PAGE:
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Of the students in a certain group, 22 percent are juniors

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Of the students in a certain group, 22 percent are juniors [#permalink] New post 17 Dec 2017, 12:44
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Question Stats:

99% (00:38) correct 0% (00:00) wrong based on 7 sessions
Of the students in a certain group, 22 percent are juniors and 26 percent are seniors.

Quantity A
Quantity B
The ratio of the number of juniors in the group to the number of seniors in
the group
\(\frac{4}{5}\)




A. Quantity A is greater.
B. Quantity B is greater.
C. The two quantities are equal
D. The relationship cannot be determined from the information given.
[Reveal] Spoiler: OA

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Re: Of the students in a certain group, 22 percent are juniors [#permalink] New post 01 Feb 2018, 11:43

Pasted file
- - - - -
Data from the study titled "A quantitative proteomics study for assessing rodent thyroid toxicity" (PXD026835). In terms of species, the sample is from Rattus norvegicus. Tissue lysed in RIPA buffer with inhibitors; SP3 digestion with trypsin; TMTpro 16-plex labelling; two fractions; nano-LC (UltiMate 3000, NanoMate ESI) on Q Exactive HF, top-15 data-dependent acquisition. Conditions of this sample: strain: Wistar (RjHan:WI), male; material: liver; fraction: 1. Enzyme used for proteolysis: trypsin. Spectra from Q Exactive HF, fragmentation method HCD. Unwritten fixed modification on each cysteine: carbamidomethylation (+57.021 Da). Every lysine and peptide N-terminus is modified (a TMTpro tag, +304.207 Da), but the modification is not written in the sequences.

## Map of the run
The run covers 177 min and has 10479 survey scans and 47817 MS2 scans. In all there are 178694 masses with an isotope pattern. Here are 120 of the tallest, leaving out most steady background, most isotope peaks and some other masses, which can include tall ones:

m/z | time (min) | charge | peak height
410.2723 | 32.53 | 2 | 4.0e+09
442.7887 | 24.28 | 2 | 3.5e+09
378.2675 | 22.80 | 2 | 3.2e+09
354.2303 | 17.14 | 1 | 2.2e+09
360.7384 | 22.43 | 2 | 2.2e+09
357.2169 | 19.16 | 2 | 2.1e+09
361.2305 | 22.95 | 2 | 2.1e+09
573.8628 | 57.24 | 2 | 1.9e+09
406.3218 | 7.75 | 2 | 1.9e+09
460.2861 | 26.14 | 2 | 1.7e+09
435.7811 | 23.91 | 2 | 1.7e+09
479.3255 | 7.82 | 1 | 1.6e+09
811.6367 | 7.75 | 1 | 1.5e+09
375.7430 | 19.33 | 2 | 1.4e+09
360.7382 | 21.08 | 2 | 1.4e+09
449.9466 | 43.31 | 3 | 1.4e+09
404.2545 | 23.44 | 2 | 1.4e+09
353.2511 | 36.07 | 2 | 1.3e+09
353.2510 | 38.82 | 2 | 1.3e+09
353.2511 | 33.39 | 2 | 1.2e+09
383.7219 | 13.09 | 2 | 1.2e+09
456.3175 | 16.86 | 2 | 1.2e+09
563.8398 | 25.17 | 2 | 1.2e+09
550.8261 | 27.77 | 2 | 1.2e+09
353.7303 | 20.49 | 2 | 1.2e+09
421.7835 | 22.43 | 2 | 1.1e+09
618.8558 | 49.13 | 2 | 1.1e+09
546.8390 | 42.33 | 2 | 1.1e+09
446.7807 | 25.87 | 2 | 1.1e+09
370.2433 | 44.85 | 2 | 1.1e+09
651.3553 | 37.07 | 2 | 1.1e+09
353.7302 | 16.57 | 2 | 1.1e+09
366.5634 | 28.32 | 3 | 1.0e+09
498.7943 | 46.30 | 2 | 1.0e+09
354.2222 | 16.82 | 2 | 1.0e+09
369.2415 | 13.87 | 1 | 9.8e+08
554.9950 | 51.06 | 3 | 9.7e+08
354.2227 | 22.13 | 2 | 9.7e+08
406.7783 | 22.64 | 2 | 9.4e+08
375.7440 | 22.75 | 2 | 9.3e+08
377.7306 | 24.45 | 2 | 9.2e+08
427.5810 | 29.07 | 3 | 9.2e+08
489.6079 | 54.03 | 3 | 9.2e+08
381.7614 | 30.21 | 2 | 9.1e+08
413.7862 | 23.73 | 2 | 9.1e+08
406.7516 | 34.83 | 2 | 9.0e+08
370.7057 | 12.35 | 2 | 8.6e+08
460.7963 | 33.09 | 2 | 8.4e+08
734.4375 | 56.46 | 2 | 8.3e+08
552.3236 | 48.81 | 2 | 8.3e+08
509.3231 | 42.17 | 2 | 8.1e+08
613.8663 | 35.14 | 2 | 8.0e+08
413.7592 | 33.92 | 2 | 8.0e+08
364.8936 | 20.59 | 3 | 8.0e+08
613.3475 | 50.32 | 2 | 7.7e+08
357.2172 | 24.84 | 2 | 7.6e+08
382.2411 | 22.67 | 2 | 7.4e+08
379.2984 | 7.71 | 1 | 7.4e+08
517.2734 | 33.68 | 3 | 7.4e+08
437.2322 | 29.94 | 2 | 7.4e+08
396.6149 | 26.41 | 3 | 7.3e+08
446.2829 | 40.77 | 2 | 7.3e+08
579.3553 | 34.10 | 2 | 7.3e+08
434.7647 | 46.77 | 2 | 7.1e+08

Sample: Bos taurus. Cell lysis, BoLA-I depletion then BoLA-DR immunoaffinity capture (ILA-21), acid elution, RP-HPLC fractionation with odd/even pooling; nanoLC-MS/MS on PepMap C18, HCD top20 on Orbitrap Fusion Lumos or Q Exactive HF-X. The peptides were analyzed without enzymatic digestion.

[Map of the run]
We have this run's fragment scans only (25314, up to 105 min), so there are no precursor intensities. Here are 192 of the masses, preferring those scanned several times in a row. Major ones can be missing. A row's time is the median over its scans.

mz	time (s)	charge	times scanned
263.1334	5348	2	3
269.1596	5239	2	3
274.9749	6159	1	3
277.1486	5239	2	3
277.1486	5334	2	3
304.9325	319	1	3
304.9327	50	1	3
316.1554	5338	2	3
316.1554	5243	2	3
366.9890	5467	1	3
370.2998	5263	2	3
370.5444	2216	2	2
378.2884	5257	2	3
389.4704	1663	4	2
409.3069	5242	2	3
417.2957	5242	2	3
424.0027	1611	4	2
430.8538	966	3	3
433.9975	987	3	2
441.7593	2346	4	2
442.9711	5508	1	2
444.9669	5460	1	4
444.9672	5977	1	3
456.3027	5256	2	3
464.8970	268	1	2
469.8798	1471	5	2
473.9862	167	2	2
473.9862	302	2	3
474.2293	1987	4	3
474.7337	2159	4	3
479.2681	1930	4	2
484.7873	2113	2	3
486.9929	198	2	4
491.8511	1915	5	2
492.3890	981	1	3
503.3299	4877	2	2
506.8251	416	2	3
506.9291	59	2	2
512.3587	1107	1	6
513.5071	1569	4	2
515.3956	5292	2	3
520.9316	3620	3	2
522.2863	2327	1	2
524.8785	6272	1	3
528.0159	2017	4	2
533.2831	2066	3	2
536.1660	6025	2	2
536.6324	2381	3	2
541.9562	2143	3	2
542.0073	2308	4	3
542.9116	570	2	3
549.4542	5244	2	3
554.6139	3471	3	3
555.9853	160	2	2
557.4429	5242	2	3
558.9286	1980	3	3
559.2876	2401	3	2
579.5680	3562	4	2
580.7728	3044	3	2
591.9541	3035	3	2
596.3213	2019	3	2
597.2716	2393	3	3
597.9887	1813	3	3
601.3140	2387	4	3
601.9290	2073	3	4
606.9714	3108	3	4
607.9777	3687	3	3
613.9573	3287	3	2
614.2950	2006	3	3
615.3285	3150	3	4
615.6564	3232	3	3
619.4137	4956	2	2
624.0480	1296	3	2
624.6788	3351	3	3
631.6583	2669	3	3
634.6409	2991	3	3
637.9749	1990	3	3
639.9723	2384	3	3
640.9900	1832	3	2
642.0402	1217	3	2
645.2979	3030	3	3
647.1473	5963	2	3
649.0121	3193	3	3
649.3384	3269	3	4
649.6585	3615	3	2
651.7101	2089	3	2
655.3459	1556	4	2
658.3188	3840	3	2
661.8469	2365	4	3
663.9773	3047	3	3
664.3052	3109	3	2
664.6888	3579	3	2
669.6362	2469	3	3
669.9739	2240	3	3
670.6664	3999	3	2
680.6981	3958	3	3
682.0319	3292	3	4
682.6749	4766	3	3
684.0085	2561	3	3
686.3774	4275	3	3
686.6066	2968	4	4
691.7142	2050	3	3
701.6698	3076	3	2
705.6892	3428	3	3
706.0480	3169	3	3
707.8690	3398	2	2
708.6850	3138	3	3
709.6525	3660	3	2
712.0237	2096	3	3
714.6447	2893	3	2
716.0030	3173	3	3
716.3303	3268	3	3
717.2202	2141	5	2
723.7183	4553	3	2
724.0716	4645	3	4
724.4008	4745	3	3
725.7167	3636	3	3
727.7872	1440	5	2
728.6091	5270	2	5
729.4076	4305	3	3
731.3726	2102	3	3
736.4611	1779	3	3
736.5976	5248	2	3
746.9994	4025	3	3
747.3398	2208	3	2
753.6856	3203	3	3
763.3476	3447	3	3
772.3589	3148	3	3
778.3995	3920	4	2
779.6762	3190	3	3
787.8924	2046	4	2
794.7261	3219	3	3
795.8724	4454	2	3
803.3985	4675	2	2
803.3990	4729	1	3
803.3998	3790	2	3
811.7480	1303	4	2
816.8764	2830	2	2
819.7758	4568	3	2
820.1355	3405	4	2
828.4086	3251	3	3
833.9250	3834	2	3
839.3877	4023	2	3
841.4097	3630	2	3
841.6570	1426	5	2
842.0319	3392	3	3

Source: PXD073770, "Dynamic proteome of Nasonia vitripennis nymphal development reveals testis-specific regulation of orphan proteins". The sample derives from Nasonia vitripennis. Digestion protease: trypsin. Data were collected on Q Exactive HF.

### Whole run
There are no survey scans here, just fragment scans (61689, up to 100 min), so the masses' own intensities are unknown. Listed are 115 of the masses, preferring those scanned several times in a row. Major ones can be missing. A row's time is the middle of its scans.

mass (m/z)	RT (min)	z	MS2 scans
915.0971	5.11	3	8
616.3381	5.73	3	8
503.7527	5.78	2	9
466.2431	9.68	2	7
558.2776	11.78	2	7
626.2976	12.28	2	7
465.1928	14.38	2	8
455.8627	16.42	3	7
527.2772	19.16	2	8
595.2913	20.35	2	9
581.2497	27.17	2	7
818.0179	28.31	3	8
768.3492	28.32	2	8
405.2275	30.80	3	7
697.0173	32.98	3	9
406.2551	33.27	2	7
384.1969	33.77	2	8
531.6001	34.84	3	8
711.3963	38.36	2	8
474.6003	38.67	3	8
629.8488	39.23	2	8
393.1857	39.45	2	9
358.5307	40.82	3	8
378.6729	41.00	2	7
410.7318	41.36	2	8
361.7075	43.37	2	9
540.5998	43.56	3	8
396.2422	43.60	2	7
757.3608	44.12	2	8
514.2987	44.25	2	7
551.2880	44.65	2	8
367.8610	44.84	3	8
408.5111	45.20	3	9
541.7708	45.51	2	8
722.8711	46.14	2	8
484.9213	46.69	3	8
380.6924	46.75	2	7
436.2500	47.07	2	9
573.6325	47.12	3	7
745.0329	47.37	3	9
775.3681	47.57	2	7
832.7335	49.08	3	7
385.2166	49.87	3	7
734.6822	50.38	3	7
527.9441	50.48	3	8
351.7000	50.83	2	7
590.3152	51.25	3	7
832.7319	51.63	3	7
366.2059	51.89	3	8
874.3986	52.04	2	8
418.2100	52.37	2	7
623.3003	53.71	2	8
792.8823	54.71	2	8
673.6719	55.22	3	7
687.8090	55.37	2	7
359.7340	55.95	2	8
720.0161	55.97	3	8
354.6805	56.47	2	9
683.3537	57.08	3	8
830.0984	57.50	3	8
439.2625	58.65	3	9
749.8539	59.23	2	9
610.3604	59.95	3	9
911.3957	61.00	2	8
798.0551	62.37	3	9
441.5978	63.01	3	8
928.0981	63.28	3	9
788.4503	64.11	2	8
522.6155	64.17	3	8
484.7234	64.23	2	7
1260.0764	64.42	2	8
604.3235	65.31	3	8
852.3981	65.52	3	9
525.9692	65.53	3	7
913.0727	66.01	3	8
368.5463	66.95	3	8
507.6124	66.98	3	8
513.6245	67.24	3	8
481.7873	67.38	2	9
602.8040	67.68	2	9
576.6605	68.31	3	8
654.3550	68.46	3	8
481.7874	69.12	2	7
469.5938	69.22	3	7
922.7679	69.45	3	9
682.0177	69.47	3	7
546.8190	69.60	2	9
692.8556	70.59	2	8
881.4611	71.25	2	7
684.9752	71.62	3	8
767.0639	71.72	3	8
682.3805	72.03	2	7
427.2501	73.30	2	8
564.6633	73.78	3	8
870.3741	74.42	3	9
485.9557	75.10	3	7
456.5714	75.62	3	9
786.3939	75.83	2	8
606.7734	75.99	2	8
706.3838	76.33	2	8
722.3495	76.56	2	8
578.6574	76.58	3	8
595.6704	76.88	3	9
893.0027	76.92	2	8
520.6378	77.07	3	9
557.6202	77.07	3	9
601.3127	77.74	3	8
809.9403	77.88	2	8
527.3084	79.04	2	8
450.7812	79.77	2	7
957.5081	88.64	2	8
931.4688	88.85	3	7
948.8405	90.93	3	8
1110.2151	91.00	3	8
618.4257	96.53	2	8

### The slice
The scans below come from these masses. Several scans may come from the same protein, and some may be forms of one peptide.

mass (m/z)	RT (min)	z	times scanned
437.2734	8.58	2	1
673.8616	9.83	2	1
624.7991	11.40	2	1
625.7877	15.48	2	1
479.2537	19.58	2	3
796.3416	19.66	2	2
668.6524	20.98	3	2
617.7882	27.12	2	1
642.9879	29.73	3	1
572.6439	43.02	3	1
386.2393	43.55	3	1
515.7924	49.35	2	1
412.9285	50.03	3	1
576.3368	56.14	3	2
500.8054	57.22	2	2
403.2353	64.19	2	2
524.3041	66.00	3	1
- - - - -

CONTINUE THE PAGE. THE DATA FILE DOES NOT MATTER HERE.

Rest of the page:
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Although we don't know the actual numbers of juniors and seniors, we can just use the percents in their place. After all, maybe there are exactly 100 junior and seniors total. So the ratio of juniors to seniors must be 22/26. This reduces to 11/13. When comparing two fractions (or ratios) in a QC, you can just make sure they have a common denominator. So

11/13 4/5

Turns into

55/65 52/65

So A is the correct answer. Notice by the way, that we didn't actually need to do the denominators, since we were only comparing the numerators. So you can save a bit of time and effort if you skip that part.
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Re: Of the students in a certain group, 22 percent are juniors   [#permalink] 01 Feb 2018, 11:43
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Of the students in a certain group, 22 percent are juniors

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